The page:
Another spring without my mom...mother's day so recently past, and my mind turned to thoughts of her...and of trilliums. Of all the stories my mom told me about moving from a small town to a backwoods farm--some sixty plus years ago, this particular one captured my heart and still holds it fast.
She was not readily accepted into my dad's family. They thought her snooty (city girl) and college educated (she was an RN). It didn't matter that she had come from a tiny company town out in the middle of rural obscurity, or that she had entered the school of nursing as a Cadet.
What did seem to matter the most to his family was that dad's three brothers had all married local farm girls. And dad had not. Period.
To complicate things, my dad was the last of my grandma's children to live at home. It was expected of him to remain at home and help her with the family farm. So, mom moved into an unwelcoming world, far from family and friends.
When the first of mom's children was born, she quit working at the hospital--to be a full time mom. Her sense of loneliness and isolation from her own family--who lived over an hour's drive away, must have been nearly overwhelming. But she stood tall (as tall as she could stand at 5' 2" on her tippy toes) beside my dad, learned how to do farm work, and kept having children.
Life took on its own rhythm. We children ran wild and free on the farm. And one of the things that we often did was bring mom bouquets of flowers. It didn't matter the season. Spring to fall, there was some weed or wildflower to carry in for her.
At the end of winter, we watched for the flowers. We knew which ones bloomed in what order. From the catkins of softwoods--we dubbed "pussy willows" even though they weren't, to the violets and tiger lilies (trout lilies) and then finally, the trilliums. We were mom's friends, walking into the house with bouquets that were stuffed into water-filled Mason jars.
Her life was busy...but not so busy that she didn't have time to think about how few friends she had--save for the rare visit from one of her family, or a couple that dad knew--a school teacher from his youth. And dad's life was busy. He worked away from home and socialized there, and then came home and farmed.
Mom raised kids, and did farm-work all day long.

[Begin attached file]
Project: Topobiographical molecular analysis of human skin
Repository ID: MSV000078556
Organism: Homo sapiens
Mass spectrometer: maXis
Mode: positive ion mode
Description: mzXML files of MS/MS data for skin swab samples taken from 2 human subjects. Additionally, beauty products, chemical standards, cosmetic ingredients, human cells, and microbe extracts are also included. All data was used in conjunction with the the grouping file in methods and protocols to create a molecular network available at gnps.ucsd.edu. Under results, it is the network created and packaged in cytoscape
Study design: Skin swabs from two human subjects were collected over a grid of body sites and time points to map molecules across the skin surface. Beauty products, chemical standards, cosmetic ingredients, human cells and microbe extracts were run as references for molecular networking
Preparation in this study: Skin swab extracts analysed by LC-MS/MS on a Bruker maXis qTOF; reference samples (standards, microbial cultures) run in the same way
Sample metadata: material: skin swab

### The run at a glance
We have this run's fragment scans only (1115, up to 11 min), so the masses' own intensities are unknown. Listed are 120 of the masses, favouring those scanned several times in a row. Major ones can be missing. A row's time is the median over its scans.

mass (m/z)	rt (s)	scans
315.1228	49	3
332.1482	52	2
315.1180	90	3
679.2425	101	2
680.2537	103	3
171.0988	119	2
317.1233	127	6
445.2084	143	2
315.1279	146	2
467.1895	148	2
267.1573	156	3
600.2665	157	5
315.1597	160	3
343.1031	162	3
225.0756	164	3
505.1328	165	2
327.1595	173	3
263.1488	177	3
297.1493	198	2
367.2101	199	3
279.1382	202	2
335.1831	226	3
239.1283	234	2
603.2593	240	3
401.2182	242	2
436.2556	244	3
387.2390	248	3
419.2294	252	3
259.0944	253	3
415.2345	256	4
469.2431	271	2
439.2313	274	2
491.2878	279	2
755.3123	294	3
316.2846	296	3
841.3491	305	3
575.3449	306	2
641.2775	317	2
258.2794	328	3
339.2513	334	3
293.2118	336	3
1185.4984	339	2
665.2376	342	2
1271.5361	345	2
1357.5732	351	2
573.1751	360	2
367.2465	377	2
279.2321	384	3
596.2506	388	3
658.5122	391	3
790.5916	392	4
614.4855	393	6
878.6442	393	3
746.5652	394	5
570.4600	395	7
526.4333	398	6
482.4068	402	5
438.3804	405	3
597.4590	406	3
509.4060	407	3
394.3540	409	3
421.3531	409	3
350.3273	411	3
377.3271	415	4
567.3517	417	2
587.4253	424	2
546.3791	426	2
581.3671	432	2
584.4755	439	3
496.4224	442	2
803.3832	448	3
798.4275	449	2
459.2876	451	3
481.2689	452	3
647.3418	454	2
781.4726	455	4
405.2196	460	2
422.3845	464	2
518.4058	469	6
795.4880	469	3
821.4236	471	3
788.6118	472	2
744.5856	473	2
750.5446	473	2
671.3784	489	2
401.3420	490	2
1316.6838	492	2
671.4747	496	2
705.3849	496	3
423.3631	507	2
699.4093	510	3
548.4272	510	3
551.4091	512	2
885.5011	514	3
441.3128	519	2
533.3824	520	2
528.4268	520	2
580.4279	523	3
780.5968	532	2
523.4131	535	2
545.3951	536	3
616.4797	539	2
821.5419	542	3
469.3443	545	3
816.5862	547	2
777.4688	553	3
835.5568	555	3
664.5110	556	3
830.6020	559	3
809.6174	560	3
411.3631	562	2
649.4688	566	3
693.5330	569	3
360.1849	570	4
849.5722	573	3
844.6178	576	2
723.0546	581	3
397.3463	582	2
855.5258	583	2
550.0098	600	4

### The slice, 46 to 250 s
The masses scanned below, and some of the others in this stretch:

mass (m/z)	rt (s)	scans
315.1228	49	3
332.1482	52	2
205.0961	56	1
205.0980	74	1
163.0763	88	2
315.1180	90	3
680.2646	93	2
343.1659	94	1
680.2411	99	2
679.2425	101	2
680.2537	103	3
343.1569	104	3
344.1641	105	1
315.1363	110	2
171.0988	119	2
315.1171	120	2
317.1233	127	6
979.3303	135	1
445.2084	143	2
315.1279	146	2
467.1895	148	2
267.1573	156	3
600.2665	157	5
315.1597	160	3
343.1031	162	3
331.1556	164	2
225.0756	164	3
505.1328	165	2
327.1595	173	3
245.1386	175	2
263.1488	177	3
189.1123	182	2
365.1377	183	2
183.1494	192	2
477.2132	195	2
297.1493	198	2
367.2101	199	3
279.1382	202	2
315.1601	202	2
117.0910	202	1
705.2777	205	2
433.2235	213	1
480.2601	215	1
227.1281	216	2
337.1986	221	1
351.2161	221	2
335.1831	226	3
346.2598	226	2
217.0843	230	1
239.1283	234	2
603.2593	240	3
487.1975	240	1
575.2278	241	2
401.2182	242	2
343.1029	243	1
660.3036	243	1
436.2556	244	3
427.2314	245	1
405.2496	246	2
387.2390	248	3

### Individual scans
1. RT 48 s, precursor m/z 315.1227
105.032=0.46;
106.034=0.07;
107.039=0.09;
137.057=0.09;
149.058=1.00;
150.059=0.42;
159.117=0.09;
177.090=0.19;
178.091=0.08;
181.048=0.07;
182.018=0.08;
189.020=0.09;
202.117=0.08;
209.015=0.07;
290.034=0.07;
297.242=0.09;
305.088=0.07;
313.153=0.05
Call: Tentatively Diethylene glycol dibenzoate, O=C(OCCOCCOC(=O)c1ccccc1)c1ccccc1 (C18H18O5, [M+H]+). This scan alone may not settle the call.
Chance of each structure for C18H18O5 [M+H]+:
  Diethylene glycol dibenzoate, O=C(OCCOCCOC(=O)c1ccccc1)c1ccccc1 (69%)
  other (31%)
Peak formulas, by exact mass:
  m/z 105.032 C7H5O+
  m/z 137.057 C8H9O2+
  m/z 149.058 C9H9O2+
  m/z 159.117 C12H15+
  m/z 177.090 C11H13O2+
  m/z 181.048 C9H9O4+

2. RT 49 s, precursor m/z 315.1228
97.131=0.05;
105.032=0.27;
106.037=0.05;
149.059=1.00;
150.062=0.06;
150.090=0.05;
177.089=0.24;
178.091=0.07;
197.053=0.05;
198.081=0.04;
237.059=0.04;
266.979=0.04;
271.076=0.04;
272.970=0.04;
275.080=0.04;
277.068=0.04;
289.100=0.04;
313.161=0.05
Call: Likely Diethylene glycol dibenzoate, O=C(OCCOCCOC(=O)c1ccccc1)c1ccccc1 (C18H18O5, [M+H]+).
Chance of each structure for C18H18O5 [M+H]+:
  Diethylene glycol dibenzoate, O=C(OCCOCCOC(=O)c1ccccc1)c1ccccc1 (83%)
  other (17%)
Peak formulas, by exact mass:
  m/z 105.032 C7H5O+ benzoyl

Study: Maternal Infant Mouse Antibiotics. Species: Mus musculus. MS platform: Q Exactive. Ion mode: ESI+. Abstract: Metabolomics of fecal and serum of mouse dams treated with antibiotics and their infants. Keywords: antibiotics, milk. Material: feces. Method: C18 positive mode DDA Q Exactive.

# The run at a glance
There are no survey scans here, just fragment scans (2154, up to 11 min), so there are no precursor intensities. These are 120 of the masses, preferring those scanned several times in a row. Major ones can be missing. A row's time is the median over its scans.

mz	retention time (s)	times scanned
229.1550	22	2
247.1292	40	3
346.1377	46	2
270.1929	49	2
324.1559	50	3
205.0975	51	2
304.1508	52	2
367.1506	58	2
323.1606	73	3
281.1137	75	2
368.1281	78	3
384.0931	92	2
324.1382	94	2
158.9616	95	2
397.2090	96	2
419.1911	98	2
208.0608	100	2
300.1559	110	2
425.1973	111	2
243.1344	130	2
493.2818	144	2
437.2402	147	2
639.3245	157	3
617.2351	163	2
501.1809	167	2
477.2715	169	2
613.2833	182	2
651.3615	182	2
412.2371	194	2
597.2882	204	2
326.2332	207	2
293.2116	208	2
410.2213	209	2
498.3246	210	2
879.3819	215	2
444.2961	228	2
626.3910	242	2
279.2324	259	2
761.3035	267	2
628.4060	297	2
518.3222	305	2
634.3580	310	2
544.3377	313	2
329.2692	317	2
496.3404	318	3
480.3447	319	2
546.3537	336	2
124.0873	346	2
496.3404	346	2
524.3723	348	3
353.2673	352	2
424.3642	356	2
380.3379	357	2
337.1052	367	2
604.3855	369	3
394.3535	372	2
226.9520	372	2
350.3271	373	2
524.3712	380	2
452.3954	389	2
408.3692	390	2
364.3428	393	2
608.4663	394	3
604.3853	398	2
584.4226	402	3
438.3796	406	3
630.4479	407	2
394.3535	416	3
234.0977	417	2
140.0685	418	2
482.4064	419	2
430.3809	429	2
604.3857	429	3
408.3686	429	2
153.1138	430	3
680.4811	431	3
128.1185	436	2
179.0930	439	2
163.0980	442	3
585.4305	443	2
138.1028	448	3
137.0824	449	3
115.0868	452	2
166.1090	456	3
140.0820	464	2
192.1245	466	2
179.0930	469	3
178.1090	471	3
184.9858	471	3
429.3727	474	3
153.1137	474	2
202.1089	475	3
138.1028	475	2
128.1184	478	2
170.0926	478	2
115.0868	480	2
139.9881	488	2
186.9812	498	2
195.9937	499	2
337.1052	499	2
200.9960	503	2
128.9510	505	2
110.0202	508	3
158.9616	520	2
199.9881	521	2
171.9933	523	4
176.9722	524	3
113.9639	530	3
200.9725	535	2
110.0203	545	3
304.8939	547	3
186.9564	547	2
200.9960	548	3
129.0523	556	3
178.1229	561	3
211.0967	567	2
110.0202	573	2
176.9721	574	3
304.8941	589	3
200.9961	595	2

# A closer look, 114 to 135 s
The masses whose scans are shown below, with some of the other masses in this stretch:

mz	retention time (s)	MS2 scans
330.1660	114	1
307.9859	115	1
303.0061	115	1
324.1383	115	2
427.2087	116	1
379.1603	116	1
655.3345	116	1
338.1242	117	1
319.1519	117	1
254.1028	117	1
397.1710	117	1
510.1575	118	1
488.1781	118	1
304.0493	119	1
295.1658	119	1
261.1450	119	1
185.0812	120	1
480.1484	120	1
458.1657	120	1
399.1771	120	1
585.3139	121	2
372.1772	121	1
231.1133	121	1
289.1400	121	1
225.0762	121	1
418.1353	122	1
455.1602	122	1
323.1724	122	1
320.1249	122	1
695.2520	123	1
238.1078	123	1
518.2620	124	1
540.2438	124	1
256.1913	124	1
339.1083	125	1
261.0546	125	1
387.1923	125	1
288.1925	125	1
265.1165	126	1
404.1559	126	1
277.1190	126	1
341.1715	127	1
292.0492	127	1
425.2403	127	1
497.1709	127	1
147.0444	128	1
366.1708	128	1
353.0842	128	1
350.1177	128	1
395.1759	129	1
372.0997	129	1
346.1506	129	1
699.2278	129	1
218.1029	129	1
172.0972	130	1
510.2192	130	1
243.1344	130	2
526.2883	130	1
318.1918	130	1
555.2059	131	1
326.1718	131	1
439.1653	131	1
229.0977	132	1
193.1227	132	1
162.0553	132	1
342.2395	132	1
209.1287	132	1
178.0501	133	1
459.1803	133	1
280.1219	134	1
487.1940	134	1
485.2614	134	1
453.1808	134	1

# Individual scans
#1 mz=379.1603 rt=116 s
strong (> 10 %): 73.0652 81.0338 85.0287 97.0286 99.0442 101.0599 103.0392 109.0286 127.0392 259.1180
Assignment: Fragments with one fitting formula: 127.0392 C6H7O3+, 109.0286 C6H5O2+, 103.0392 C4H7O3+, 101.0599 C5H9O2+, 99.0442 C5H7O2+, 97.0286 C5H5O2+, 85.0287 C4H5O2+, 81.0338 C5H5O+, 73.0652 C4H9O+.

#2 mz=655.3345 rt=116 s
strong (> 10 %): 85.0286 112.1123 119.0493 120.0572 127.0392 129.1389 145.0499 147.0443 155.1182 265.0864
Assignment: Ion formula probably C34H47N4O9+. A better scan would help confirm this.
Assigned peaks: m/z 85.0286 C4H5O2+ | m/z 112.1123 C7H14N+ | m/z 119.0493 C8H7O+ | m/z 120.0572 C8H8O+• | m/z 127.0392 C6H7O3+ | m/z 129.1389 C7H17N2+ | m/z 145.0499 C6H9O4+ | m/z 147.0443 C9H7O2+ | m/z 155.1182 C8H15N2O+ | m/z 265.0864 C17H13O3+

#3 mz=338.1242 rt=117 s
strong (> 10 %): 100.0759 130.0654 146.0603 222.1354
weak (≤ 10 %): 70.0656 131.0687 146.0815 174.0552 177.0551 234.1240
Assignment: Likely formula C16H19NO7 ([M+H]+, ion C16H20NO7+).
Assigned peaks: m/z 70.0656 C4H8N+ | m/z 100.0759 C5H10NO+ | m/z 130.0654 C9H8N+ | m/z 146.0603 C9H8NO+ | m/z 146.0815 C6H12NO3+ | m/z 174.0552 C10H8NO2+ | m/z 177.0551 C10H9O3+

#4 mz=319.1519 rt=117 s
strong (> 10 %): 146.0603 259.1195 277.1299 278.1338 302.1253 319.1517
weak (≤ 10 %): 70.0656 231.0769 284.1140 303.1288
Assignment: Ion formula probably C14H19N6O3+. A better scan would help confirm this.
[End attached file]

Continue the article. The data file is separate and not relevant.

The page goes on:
So, springtime one year-- before I was even in school...and the trillium bouquets had begun to appear. A few drops of red food coloring in this jar, green in the next, yellow...and then blue in two more jars. It was like my mom was a magician! Our white three petaled lilies changed over the course of a couple days. We had pink lilies, and pale yellow, pale green and pale blue lilies
A farm over the hill and just beyond view had recently sold. And dad appeared one day with one of the new owners. His name was Bill, and he sat in the house and visited for a bit after dad had introduced him to mom.
He had a wife, Irene, and a pack of kids--a wee bit smaller than our tribe, but it did qualify as a pack.. No, they weren't farmers, but decided to try their hands at it. With one daughter and the rest sons, they thought it was a good direction to go. No, they weren't from Pennsylvania. They were from Ohio. "Oh, Irene? You should meet her, she knows no one here. She would love to meet you."
When Bill rose to leave, my mom quickly grabbed a bouquet of the food color lilies, and handed it to Bill while saying, "Give this to Irene, from me."
Bill looked over the flowers and then asked, "How do you get colored lilies? Irene and me and have walked our property and only ever saw white ones."
My mom never batted an eye when she replied, "They grow like that, here."
Bill was amazed. He took the jar full of flowers home and gave them to Irene...and told her just what he had been told.
It had opened the door for a friendship to form that lasted most of the following five decades. And over all those five decades, the mention of colored lilies never failed to get a smile for the joke my mom had played on her new neighbor.
In 1975, when I was 15, Bill and Irene had sold the farm and been living the good life in Florida for several years.
They invited mom and dad to visit, and incredibly, mom decided that we three youngest should go along. I had never been on a vacation, and this was big time. We were going to Florida for a week.
We spent over two days driving there; the winter scenery was beautiful the whole way...but it was a long time in a car.
When we arrived at our destination, anxious to stretch our legs, we piled out and headed for the front door where Bill answered. Then as I stepped into their house, I saw Irene hugging my mom at her "back door."
I never forgot that, but it took me years to understand why they had done it.
Years later, my mom and I were talking one day, and she told me about back-door friends. That's what her and Irene were, they determined. "You know, Teresa, you let company in through the front door--but real friends come in through the back door."
We made several trips to Florida as the years went by--to visit Bill and Irene. My mom never failed to use the back door when we arrived. And Irene never failed to be standing at her back door, waiting to hug my mom.
Odd little ritual...big treasure. Everyone should be so blessed. Everyone should have friends who know what the back of your house looks like--and love you just the same. And everyone should have friends who know what your heart looks like behind your smile that's fit for company. Maybe you call them something different? Kindred spirits, let-down-my-hair friends? Bosom buddies?
No matter the name, there is something beyond joy in the relationship. There is a beauty that runs as deep as our souls. Back door friends.
I hope your life is blessed with them...